Britain’s May: No-deal Brexit better than current EU offer
Prime Minister Theresa May signalled on Tuesday (September 25) that she would prefer a ‘no-deal’ Brexit to the offer currently put forward by the European Union, stressing that Britain needs to see counter-proposals from the EU to move Brexit negotiations forward.
Speaking to reporters in New York on her way to attend the United Nations General Assembly, May said she thought a bad deal would be a deal that broke up the United Kingdom when asked whether a no-deal Brexit was better than one similar to the existing Canada-EU trade deal.
Her spokesman said later that May was specifically referring to the type of deal the EU is currently offering on future trade, which Britain believes will split England, Wales and Scotland from Northern Ireland by insisting Northern Ireland adhere to different customs rules.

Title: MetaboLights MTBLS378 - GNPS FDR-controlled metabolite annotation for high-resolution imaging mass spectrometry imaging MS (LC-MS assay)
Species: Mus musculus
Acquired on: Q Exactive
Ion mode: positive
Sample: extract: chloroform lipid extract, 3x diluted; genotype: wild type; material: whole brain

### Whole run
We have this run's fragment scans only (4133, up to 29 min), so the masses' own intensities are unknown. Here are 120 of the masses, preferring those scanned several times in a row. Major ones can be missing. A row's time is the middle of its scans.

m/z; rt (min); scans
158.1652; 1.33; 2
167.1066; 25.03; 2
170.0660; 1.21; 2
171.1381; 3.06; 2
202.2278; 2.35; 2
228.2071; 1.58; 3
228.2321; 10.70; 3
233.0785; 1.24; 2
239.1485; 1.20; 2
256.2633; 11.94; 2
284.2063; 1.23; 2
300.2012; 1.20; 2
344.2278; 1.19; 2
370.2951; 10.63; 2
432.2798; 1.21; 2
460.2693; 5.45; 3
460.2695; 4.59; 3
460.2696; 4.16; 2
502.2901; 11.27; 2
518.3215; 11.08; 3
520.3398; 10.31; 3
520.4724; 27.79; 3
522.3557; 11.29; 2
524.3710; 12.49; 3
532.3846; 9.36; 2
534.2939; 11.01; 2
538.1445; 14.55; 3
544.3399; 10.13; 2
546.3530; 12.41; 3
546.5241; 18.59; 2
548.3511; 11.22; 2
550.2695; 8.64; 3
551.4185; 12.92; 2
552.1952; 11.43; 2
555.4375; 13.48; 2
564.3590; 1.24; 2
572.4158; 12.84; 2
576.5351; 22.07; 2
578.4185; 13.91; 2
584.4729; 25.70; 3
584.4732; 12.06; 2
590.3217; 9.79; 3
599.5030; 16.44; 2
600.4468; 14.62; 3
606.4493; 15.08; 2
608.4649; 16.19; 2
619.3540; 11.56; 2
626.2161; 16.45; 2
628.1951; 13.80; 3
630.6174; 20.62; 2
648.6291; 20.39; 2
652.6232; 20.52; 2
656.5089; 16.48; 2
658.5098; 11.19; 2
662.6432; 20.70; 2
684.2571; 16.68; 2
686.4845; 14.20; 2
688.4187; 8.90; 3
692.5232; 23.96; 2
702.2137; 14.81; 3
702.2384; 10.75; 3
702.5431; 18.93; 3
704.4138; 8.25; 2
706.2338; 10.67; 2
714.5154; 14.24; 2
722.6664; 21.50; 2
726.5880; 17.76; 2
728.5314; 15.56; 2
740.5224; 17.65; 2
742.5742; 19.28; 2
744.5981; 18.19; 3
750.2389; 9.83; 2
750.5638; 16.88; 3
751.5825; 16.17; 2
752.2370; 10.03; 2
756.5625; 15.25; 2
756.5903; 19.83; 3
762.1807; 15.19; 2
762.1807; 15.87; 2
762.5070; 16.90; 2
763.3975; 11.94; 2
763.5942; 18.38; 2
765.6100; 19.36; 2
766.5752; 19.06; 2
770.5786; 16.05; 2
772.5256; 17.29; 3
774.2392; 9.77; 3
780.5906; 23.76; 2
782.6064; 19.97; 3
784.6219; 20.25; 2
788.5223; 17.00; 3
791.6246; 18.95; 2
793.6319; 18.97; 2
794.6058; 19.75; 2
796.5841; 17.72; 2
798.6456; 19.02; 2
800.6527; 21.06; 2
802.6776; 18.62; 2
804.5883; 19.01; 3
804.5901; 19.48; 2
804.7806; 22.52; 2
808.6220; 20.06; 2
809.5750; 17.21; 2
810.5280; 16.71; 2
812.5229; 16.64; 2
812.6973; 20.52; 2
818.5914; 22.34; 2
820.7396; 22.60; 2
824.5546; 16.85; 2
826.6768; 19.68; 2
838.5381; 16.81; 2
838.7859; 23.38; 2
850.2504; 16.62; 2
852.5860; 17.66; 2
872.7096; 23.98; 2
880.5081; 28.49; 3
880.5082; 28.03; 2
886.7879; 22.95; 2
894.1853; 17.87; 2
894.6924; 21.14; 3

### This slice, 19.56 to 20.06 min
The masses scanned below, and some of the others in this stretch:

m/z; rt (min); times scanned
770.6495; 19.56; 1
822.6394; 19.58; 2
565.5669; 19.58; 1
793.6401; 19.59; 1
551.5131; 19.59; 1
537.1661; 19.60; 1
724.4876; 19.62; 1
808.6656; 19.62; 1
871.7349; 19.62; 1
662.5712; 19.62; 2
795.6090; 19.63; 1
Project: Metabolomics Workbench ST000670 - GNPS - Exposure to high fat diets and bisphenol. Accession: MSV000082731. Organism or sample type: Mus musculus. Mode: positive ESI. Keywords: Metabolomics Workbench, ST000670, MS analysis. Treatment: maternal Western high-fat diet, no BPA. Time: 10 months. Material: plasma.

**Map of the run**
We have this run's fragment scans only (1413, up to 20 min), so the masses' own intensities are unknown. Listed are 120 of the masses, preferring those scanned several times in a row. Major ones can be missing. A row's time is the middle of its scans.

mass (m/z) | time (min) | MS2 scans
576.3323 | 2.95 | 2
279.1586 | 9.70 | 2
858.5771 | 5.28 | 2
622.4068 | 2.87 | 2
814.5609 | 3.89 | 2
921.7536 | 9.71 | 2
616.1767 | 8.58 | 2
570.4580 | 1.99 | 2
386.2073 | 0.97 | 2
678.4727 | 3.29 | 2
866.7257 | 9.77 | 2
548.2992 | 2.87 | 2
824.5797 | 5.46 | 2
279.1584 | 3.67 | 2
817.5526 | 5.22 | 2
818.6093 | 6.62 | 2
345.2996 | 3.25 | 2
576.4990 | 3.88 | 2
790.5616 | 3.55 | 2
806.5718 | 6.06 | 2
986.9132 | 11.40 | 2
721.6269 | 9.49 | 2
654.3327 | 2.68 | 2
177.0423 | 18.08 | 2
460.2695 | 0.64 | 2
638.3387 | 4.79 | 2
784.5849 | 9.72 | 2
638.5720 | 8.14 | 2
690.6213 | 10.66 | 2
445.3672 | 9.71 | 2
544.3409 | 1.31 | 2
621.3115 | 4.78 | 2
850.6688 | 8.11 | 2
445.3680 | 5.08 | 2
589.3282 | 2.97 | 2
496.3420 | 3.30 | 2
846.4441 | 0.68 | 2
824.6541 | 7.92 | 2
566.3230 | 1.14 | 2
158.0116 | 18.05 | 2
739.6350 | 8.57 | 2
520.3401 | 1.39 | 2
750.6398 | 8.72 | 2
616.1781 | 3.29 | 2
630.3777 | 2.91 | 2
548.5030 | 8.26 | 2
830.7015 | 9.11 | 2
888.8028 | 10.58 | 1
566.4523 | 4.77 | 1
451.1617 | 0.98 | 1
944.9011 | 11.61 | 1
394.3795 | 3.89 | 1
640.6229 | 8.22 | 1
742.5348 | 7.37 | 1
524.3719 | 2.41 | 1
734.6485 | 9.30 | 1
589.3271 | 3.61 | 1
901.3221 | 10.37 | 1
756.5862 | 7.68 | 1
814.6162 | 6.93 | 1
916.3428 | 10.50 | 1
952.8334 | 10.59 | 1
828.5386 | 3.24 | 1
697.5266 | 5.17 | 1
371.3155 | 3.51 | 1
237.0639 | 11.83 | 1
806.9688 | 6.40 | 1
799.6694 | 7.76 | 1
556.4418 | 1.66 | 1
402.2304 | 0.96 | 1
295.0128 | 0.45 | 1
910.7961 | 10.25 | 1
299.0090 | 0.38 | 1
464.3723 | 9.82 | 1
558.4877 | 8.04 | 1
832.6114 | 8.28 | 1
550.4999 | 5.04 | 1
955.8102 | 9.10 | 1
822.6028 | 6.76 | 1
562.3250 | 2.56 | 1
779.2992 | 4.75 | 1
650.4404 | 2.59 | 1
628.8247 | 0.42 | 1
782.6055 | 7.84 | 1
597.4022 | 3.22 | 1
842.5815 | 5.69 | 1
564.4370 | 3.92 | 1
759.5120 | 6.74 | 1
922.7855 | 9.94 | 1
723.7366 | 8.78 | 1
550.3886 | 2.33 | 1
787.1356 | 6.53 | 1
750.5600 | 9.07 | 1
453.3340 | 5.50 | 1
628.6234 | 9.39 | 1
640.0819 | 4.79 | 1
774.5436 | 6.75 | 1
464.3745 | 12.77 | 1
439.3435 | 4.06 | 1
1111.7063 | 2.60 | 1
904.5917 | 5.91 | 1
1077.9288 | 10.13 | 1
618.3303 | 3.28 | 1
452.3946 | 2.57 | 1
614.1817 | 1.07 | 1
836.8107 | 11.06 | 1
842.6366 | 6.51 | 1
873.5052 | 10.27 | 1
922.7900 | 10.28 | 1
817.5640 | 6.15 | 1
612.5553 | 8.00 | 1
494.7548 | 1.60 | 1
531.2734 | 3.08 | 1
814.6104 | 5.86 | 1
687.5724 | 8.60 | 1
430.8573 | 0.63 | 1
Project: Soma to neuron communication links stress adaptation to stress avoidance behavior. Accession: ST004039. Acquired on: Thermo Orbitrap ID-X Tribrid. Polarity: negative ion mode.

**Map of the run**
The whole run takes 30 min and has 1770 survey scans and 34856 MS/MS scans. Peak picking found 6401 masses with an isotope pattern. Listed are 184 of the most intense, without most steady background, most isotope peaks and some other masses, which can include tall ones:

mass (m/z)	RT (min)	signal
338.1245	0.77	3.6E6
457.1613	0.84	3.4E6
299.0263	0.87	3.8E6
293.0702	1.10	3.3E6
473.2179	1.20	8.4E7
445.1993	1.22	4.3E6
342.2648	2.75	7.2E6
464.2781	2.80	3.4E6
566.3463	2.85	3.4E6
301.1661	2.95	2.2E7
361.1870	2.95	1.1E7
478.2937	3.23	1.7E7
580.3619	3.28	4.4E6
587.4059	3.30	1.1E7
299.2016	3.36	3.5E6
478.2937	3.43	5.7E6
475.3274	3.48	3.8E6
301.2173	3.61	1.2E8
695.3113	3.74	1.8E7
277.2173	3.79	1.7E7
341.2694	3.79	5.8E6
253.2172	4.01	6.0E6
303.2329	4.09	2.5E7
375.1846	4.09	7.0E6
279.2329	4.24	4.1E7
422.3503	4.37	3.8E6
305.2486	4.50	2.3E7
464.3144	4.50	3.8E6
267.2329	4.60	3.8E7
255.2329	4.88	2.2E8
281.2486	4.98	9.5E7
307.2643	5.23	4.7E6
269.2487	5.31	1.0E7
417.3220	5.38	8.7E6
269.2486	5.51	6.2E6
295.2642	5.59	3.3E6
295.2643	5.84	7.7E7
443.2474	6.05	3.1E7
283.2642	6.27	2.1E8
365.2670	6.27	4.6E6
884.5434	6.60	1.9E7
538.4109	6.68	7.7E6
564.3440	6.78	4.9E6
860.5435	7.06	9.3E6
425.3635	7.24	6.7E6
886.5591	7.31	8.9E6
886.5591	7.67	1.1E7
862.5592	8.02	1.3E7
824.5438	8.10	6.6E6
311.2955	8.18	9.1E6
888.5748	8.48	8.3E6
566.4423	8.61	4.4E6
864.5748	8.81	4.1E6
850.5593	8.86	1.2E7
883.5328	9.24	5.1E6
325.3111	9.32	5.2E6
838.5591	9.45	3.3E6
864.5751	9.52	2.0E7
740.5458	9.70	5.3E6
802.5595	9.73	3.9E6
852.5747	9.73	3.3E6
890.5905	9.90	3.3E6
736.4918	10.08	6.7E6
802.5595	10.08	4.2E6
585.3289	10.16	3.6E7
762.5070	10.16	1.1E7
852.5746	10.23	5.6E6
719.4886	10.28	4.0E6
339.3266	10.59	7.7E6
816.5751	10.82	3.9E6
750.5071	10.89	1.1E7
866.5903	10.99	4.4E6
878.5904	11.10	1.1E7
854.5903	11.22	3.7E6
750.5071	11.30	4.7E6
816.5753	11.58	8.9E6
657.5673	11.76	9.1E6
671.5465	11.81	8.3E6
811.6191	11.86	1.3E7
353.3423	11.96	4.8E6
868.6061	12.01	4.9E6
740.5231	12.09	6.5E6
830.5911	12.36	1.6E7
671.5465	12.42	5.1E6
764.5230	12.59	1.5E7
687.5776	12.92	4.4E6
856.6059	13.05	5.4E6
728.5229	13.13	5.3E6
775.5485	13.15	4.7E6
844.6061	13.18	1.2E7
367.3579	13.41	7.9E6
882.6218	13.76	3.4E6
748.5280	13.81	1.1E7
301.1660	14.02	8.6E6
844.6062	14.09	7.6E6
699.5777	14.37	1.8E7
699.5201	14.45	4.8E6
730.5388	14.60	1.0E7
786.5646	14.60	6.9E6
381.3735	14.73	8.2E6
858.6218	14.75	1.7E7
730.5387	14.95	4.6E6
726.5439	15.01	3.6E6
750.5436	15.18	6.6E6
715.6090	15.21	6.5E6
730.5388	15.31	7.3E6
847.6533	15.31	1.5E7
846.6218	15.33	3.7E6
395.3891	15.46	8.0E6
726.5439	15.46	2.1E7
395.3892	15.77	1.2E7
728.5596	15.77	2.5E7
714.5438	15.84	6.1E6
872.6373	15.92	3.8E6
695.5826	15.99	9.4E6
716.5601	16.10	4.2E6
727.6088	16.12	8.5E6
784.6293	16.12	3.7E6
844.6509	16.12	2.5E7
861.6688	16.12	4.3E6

May last week issued an angry edict to Brussels when a summit of EU leaders which had been billed as a chance to generate momentum towards a deal in October or November ended in a blunt dismissal of British proposals.
Even if May is able to secure a deal on Brexit with Brussels, it is far from certain she will be able to get the terms approved by parliament. In addition to Labour lawmakers, many in her own party also disagree with her exit plans.
If she loses a vote, May has said Britain will leave the EU without a deal. But, in the likely chaos around a parliamentary defeat she could also face a leadership challenge, calls for a new national election, and even a second Brexit referendum.